1. The Army of the Light kills a basilisk and brings a petrified friend back home.
2. An examination of the joys and deep challenges of trying to use the Castles & Crusades Mystical Companions book to expand player companion/pet/familiar options.
Balthazar, Elf (Mongrelman) Wizard 7 of Arcanus
Kyron, Human Cleric 5 of Charon
Gnoosh, Gnome Rogue 7/Illusionist 6 of Baravar Cloakshadow
Martin, Human Rogue 7 of Bacchus
Astrid, Human Skald 3 of Hel
Noro, Human Warrior Priest 3 of Hyperion
Remi, Gnome Rogue 5/Illusionist 4 of Hermes
Tiberius, Human Paladin 2 of St. Ingrid
Jasper, Dwarf Fighter 3/Cleric 3 of Dumathoin
Arthur, Human Oathsworn 7 of Celestian
Dhekeon “the Disgraced,” fallen skeletal paladin of St. Justus (seeking redemption)
Last session we ended on a cliffhanger as Balthazar was thrown into a room by a revolving door, met the gaze of a basilisk, failed his save, and turned to stone. This session began with careful planning, and then Arthur entered the basilisk room through the revolving door, but it got stuck when it struck the stone Balthazar. Arthur responded – while avoiding the gaze of the basilisk – to place his portable hole over the head Balthazar and then with a push his stone friend fell into it and Arthur could store him away.
During this time the other members of the group entered the room, and even when they took a -4 to hit it to avoid the creature’s gaze, they swiftly killed it. After looting its tomb, they wanted to get back to Ironguard Motte, count their treasure, and put Balthazar in storage/on display until they find a way to reverse his petrification. After more than two full sessions on this adventure, there was a lot of XP to distribute, and several characters leveled up. At this point the remainder of our game session turned to upgrading characters.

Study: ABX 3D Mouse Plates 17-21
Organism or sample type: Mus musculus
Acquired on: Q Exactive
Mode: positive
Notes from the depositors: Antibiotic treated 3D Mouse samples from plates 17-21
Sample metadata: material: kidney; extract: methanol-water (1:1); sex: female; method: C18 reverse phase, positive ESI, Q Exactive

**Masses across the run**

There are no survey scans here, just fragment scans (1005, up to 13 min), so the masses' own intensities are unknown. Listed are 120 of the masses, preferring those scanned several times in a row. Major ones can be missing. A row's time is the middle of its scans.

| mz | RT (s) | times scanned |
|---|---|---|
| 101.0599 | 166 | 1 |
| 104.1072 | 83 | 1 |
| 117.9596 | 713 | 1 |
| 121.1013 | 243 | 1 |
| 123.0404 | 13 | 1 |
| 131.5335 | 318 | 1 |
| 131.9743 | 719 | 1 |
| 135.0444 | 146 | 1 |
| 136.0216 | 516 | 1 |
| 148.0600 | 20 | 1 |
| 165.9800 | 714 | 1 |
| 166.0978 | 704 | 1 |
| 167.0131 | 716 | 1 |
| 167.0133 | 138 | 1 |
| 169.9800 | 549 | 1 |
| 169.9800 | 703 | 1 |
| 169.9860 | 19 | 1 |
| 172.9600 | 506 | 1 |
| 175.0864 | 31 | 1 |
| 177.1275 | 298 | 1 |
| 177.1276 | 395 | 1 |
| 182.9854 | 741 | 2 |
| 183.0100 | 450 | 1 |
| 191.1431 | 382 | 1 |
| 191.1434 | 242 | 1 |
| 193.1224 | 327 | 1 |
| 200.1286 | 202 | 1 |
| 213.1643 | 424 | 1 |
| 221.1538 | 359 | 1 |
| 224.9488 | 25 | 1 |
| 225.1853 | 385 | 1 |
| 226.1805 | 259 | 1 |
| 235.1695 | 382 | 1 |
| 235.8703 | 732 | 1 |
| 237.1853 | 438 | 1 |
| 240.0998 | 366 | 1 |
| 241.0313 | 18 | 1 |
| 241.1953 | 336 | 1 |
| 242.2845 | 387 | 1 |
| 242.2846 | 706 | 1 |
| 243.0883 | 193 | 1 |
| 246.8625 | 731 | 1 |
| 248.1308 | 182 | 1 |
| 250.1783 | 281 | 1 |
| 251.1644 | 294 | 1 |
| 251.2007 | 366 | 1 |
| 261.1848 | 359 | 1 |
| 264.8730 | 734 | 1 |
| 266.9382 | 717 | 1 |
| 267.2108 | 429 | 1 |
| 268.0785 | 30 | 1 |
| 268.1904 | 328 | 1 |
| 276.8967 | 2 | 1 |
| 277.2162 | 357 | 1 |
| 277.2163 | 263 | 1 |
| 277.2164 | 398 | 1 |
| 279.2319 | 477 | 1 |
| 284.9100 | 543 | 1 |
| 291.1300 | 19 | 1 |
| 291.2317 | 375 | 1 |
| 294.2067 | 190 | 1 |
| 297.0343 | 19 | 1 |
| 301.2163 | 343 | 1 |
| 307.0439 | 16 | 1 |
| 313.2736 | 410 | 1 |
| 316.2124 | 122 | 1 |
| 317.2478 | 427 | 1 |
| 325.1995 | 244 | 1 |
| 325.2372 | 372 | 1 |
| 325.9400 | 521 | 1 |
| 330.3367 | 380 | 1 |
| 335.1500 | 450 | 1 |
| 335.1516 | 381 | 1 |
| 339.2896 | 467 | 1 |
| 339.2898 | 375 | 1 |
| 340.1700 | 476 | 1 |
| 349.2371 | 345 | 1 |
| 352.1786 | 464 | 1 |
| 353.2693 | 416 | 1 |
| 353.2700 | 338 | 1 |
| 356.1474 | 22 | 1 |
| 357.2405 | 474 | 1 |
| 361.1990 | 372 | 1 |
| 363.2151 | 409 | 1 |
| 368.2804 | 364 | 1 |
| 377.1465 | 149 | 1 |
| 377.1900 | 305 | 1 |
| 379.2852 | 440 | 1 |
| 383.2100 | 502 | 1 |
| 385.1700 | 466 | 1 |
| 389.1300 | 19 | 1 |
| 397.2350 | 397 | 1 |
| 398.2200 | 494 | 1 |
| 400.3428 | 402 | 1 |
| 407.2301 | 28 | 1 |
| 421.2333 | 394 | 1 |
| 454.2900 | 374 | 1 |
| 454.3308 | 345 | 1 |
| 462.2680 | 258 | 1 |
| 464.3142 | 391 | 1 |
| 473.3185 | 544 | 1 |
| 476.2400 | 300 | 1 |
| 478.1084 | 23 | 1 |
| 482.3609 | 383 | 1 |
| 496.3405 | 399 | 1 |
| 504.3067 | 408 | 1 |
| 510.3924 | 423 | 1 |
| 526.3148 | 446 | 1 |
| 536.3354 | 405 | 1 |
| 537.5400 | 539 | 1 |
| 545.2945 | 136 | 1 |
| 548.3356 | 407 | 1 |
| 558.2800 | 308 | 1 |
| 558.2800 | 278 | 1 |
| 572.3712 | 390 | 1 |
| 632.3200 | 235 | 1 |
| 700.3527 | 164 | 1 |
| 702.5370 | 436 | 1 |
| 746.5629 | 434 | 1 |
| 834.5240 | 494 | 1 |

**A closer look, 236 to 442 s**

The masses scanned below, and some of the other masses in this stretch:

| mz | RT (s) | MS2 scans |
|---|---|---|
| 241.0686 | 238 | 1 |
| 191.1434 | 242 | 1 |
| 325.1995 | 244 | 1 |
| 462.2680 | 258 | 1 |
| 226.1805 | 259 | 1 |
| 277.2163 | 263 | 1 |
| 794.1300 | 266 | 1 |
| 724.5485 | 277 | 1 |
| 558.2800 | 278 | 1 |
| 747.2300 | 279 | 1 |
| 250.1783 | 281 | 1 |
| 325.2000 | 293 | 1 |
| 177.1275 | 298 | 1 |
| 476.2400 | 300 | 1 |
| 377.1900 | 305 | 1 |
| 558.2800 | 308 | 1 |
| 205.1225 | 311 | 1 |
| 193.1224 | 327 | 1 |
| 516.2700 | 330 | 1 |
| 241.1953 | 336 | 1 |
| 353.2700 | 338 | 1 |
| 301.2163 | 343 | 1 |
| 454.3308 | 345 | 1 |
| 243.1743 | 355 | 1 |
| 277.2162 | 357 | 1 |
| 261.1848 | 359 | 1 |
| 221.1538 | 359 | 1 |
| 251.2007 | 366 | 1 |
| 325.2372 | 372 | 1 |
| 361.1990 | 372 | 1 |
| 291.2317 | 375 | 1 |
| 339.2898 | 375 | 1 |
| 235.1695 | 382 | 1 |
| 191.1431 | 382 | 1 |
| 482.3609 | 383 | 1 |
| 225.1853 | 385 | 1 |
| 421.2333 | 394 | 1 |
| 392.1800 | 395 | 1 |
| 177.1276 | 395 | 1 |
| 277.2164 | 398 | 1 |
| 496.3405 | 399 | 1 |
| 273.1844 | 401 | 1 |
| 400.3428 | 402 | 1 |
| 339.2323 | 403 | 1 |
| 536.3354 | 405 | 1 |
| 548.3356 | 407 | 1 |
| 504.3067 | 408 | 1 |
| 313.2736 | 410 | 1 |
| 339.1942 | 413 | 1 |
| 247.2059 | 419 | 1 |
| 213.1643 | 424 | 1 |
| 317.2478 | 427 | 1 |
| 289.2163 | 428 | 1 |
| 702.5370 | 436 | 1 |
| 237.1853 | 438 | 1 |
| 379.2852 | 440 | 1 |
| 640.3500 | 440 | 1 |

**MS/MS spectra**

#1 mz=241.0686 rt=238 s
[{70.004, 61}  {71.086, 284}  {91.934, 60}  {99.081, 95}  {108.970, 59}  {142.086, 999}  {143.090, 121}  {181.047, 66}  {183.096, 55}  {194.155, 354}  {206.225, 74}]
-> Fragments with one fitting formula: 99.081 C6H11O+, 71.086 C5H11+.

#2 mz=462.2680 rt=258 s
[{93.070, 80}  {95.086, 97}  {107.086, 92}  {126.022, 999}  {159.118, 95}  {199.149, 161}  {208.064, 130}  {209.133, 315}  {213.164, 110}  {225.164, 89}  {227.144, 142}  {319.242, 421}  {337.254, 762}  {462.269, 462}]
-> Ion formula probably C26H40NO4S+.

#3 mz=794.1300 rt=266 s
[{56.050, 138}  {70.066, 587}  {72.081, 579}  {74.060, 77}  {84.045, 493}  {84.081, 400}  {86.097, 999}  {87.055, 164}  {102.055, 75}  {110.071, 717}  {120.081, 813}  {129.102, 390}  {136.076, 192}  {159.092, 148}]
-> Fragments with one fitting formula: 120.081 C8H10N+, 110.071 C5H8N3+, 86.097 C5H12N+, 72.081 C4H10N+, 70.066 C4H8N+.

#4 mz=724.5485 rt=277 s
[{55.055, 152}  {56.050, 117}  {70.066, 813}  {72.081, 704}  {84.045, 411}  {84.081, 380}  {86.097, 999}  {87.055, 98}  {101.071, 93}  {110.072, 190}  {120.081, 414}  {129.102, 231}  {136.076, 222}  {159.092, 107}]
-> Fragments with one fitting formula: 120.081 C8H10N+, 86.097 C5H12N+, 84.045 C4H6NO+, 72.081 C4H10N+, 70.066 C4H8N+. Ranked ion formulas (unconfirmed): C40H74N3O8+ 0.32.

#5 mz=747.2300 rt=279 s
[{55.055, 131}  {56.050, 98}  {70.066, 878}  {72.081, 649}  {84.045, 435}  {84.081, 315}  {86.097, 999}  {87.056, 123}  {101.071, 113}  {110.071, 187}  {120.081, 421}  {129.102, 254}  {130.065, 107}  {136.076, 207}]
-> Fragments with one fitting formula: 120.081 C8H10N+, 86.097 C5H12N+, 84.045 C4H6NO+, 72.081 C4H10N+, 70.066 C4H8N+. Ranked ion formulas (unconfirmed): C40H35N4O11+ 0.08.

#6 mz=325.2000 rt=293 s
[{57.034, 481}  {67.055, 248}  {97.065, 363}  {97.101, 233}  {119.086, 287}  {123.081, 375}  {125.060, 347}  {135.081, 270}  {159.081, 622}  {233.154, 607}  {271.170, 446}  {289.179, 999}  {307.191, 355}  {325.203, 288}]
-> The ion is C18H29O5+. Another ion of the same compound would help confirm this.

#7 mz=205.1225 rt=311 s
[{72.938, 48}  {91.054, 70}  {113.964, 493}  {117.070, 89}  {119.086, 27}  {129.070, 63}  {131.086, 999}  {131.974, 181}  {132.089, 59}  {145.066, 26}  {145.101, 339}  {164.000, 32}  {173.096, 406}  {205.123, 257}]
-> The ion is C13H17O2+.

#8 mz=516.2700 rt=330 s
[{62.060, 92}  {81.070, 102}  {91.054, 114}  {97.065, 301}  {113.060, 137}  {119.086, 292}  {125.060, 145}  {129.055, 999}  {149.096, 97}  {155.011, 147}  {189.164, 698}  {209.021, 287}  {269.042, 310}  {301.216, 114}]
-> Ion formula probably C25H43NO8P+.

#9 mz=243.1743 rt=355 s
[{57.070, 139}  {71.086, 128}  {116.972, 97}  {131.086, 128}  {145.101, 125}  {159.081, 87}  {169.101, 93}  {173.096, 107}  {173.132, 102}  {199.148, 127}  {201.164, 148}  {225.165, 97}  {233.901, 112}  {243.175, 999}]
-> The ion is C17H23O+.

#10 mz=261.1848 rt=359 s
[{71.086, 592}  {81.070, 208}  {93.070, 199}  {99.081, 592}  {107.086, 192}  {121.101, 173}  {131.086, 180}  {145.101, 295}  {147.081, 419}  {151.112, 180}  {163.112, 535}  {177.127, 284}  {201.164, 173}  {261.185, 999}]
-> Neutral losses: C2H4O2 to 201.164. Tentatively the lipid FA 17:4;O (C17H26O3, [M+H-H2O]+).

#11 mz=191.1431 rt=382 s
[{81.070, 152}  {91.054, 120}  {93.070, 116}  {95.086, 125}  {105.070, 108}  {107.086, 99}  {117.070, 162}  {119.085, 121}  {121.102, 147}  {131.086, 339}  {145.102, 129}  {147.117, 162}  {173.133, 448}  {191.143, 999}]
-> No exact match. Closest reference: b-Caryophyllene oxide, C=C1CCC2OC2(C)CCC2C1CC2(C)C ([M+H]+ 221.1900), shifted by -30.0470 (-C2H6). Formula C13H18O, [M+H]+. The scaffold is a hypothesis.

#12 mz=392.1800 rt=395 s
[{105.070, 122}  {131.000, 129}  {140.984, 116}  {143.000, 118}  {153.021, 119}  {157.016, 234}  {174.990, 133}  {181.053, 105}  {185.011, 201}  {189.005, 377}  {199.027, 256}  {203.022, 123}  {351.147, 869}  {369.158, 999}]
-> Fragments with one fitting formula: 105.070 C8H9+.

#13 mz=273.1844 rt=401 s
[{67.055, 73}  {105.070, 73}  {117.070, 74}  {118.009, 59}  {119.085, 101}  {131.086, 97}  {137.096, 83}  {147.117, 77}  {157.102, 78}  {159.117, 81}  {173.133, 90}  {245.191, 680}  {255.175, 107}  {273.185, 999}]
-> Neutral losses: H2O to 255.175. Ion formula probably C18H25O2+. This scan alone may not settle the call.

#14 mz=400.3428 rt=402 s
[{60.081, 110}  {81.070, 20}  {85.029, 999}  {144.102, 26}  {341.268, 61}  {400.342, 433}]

Castles & Crusades book Mystical Companions
This takes us to Mystical Companions. Have you ever wanted a special companion, pet, or familiar for your character that is unique to your character class? Well, then, this is probably the best book I’ve found to meet that need with all its imaginative options. Ever since my players have gotten a hold of this book there have been two things they have consistently said: “that is so cool!” and “what does that mean?”